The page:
Song-of-the-Week #7: “far too witchy”: Preview & Discussion

Here’s a preview of this week’s song, “far too witchy”:

other than some years spent in New York City (where i enjoyed its well-known invisibility factor), i’ve lived in small towns where it doesn’t take much to stand out.  in making “far too witchy” i spent time recounting the kinds of regular activity others take notice of.

the song was a real pleasure to write, but i found that underneath i was harboring some hurt about being perceived as (as well as my perception of myself as) an outsider in various places. as i dug in, i found some reactive material around my time in Stone Mountain, Georgia, a little village i moved to for the possibility of being closer to nature (the green kind).

there was both suspicion and interest in my presence there, a woman in a house alone. my habits were unusual enough (though they mostly involved being visible, and walking around) that the police took notice…did the old slow-roll by my house, or past me on the street.  i remember walking into the bank as a man rolled down the window of a black car to let me know “we’re watching you”…

November moons. photos by Ken's Last Ever (left) & Diane (right).

there’s interesting perspective in being an outsider, though, too.  the process of writing the song coaxed me to find the humor in it, and was a way of engaging with the plot of an old human drama in which people see other people (perhaps initially) as ‘other’.

song written / performed / recorded by me, and mastered by Ken

people say she’s far too witchy–
growin’ a bean vine, stringin’ a clothesline
wonder who’s she ? go have a look-see
sunnin’ her behind out in the sunshine

she grows mad hair, no man goes there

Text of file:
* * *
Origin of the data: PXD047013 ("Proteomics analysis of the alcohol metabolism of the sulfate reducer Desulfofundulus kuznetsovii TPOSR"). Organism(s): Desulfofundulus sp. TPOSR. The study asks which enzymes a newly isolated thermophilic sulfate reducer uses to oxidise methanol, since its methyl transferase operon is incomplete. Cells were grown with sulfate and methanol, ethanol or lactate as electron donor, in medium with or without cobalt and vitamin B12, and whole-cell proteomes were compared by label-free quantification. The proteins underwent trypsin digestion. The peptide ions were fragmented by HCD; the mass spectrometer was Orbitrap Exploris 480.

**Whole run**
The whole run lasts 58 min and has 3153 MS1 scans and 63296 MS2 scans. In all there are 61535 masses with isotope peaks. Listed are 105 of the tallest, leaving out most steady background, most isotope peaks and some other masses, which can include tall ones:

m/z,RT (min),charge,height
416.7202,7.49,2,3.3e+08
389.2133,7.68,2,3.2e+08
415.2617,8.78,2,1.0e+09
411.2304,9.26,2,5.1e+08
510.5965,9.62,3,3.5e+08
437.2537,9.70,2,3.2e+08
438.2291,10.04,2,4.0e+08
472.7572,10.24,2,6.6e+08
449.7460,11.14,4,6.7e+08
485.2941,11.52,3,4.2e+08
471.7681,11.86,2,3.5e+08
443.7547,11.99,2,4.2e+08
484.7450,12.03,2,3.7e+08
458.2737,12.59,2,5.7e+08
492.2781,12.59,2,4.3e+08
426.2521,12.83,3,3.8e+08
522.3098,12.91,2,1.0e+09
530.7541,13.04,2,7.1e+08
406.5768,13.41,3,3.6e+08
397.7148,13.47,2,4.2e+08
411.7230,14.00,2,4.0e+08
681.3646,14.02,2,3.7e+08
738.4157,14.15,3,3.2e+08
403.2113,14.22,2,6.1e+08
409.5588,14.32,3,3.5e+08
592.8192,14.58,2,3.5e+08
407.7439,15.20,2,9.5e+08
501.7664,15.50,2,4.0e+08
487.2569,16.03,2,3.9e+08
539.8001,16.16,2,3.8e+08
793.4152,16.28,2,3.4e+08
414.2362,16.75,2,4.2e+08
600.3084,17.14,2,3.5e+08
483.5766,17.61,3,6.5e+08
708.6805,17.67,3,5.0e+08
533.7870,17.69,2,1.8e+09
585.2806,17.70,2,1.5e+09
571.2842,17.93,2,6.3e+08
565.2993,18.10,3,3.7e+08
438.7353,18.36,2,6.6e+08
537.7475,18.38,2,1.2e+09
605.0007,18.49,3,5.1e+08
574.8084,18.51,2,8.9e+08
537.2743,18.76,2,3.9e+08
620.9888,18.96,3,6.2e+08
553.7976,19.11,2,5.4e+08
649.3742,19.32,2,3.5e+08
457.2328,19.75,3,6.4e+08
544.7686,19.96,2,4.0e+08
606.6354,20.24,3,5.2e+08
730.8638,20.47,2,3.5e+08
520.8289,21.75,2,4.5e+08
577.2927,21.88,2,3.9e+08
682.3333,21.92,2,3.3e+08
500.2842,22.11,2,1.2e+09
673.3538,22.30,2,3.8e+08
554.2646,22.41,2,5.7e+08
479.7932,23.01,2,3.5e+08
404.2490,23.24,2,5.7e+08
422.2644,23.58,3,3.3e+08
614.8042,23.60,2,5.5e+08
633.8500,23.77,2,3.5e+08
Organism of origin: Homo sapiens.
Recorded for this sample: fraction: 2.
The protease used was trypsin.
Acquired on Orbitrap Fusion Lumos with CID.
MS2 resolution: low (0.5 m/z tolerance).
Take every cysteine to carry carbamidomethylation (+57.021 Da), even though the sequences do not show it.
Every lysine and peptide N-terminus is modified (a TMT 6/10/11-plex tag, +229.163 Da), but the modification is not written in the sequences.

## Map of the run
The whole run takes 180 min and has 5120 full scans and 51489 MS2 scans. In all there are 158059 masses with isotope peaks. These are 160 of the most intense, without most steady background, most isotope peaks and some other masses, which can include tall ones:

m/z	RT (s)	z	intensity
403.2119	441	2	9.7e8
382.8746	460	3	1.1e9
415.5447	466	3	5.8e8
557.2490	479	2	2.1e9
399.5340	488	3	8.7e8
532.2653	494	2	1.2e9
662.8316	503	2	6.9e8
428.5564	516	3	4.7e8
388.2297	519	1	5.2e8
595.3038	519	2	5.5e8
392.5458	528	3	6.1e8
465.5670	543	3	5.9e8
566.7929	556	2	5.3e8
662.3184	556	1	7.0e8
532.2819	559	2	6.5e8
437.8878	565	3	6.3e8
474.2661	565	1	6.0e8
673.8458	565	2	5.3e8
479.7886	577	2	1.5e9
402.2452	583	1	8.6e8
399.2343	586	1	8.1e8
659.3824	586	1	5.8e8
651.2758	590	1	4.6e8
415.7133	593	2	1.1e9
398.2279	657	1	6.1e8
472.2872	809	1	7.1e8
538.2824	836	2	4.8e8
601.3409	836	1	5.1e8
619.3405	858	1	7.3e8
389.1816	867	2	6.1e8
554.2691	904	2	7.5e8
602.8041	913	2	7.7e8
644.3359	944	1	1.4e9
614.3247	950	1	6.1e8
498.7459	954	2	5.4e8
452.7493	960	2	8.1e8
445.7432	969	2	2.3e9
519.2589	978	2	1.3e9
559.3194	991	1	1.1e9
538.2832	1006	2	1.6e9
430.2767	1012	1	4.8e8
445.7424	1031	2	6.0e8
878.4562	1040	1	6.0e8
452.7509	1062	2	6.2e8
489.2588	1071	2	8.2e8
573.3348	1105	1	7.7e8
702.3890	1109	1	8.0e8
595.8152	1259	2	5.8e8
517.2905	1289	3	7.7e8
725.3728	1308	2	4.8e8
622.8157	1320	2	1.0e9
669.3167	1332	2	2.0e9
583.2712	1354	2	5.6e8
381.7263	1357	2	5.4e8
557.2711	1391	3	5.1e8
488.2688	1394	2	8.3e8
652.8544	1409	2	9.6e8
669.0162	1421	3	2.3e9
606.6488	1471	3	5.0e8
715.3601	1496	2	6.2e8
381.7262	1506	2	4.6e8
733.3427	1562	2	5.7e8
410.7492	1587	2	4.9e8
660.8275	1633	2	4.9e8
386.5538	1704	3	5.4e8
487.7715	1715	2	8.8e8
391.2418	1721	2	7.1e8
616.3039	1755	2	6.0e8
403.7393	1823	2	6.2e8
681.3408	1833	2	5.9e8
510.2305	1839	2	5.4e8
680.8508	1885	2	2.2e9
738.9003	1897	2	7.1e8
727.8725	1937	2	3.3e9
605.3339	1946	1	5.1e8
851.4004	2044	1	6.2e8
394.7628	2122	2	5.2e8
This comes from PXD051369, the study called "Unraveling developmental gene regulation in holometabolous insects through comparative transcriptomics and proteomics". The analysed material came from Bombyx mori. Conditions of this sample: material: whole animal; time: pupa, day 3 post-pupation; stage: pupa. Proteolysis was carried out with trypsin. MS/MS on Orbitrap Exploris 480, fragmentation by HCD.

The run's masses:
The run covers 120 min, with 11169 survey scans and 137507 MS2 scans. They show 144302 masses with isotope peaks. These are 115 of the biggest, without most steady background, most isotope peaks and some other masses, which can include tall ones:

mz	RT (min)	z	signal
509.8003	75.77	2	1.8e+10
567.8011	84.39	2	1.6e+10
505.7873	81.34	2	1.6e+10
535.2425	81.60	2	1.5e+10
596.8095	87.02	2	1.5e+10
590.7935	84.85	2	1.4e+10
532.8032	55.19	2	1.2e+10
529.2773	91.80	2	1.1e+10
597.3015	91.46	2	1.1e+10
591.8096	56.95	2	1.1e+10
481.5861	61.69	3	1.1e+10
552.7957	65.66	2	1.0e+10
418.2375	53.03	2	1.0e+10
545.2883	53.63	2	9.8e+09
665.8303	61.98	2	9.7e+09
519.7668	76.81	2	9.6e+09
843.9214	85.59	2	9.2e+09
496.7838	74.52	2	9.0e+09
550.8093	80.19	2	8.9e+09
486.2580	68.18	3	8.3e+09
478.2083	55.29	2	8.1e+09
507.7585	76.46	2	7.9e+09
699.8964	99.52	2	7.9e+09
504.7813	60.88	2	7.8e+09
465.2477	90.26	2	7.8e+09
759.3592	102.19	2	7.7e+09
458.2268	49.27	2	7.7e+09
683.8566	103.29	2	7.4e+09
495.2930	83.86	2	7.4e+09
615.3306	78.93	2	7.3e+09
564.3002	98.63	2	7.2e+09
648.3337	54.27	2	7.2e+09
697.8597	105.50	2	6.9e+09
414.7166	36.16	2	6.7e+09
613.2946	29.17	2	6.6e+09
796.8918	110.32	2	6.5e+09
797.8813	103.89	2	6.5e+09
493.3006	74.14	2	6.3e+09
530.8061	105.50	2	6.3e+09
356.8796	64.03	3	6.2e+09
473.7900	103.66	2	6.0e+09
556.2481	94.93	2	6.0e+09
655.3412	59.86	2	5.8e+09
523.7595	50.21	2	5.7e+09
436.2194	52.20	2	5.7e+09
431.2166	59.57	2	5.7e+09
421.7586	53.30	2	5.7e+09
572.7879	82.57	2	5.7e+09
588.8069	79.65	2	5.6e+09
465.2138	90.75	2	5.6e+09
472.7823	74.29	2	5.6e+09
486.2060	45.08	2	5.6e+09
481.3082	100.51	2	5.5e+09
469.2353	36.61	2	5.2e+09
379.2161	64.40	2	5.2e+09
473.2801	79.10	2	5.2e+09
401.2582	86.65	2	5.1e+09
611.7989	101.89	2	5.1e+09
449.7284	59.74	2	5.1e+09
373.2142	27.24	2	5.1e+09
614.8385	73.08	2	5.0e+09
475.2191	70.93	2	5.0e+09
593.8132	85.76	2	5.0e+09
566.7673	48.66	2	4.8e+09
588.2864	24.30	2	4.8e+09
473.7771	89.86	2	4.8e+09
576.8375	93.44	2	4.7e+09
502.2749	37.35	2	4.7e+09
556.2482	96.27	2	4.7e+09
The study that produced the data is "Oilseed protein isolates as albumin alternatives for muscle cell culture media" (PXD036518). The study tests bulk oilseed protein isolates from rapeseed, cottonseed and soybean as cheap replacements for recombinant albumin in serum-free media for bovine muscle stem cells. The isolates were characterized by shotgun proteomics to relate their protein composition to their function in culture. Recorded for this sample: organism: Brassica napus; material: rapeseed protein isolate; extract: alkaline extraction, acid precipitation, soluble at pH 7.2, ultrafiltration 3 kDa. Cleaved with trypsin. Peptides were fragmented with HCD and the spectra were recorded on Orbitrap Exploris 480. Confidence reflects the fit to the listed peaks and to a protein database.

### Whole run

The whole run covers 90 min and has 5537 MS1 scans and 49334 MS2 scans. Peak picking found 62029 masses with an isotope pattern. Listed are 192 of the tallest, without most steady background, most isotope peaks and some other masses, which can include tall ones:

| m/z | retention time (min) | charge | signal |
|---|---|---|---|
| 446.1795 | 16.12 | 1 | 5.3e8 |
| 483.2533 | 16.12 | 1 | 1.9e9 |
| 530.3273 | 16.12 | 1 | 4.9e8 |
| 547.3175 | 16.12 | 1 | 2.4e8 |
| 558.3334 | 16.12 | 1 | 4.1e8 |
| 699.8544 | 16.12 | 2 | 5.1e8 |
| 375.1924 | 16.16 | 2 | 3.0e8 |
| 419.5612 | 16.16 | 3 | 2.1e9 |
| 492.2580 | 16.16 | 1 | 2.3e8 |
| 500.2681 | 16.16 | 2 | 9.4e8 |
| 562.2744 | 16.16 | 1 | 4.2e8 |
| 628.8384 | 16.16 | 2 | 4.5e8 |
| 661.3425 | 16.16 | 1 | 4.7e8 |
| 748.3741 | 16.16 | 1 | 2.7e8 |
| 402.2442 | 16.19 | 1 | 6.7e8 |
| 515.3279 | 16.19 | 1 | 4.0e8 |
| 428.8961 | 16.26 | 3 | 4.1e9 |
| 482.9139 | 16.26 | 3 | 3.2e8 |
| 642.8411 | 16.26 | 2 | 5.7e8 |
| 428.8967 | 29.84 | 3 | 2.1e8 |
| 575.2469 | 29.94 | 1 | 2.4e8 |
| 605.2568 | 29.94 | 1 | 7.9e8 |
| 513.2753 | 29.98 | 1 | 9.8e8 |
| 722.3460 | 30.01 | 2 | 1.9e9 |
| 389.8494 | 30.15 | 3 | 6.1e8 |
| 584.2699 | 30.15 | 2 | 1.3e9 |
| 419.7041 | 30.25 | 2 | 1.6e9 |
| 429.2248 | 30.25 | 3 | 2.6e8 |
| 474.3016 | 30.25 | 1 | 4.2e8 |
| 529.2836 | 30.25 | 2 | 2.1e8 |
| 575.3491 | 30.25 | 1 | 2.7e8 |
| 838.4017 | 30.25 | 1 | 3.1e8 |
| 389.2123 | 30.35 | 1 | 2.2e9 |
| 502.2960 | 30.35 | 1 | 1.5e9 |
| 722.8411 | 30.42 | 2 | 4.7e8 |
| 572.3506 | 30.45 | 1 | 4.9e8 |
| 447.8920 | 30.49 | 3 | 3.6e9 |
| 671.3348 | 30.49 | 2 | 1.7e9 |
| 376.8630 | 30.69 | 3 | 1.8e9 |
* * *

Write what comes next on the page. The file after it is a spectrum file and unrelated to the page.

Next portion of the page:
well, i saw one go–he din’t come back, tho !
oh ! she don’t need them ? maybe she eat them !
what’s with these folks’ gossip & mean jokes ?

she gonna getcha, better run right by
her kind are no good and at night they fly
i seen her dancin’ under big dark sky
when there’s ripe moon
she wails her tune
i seen her sweepin’ with her riding broom

people say she’s far too witchy–
knobby knees & hanky-sneezes
‘wonder who’s she ? go have a look-see
talkin’ to trees and sniffin’ at breezes

she got no phone, she lives alone
rich & crazy or poor & lazy ?
she’s kickin’ a stone, she’s pickin’ a bone
what’s with her, y’all ?  ‘sticks in my craw !
she got no car, that witch fly far !
she takes the bus, don’t make a fuss
she’s a renter–’wonder who sent her ?
‘wasn’t me, no, she’s doin’ no harm, tho…

people say she’s far too witchy–
‘wonder who’s she ?  go have a look-see
people say she’s far too witchy–
‘wonder who’s she ?…
‘wonder who’s she ?…
‘wonder who’s she ?…
‘wonder who’s she ?…

Impressions welcome !→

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19 comments on “Song-of-the-Week #7: “far too witchy”: Preview & Discussion

  1. Well this is fun! What a treat to wake up to, and the melody has been in my head all morning.

    Keep up the good work- it’s a joy to hear what you’ve created.

  2. I love the lyrics. It reminds me of a time I spent alone in an old schoolhouse surrounded by fields. A month or so alone writing. Folks were curious, and luckily, they were gentle about it. I feel a chill when you describe the man rolling down his window. Was it pure sadism that he was feeling? or jealousy? Altho I was lucky no one menaced me, I nevertheless felt the presence of powerful transgressions, mostly against my own fears. A woman alone is a dual symbol, both vulnerable and powerful, and therefore extra-potent. I felt witchy a lot of the time and I wish I had this song to listen to. There were a lot of spirits about at night, if I wanted to say hi. Some of my neighbours – strong farming women – asked me if I felt afraid of “lurkers” at night. The idea of a lurker had not occurred to me. But now it had entered my space. I felt a loss – even in this peaceful quiet place, strong women were still afraid. Maybe we women are more comfortable with night spirits because they menace us less often than human men? I assured them I was used to self-defense, living in a big city. But they knew and I knew, that being in a big city, surrounded by people, and being in the country, where you are in your own space until someone joins you – these are very different ways of being. In a way, the amorphous idea of “lurker” made me feel even stronger, prouder of myself, imagining that in the farmer’s eyes, I was very brave. I wondered about lonesome pioneer schoolteachers and felt a great kinship with them. It was very transformative time, and this song brings me right back, reminds me of how courageous and frisky and yet humble I felt. Thank you so much!!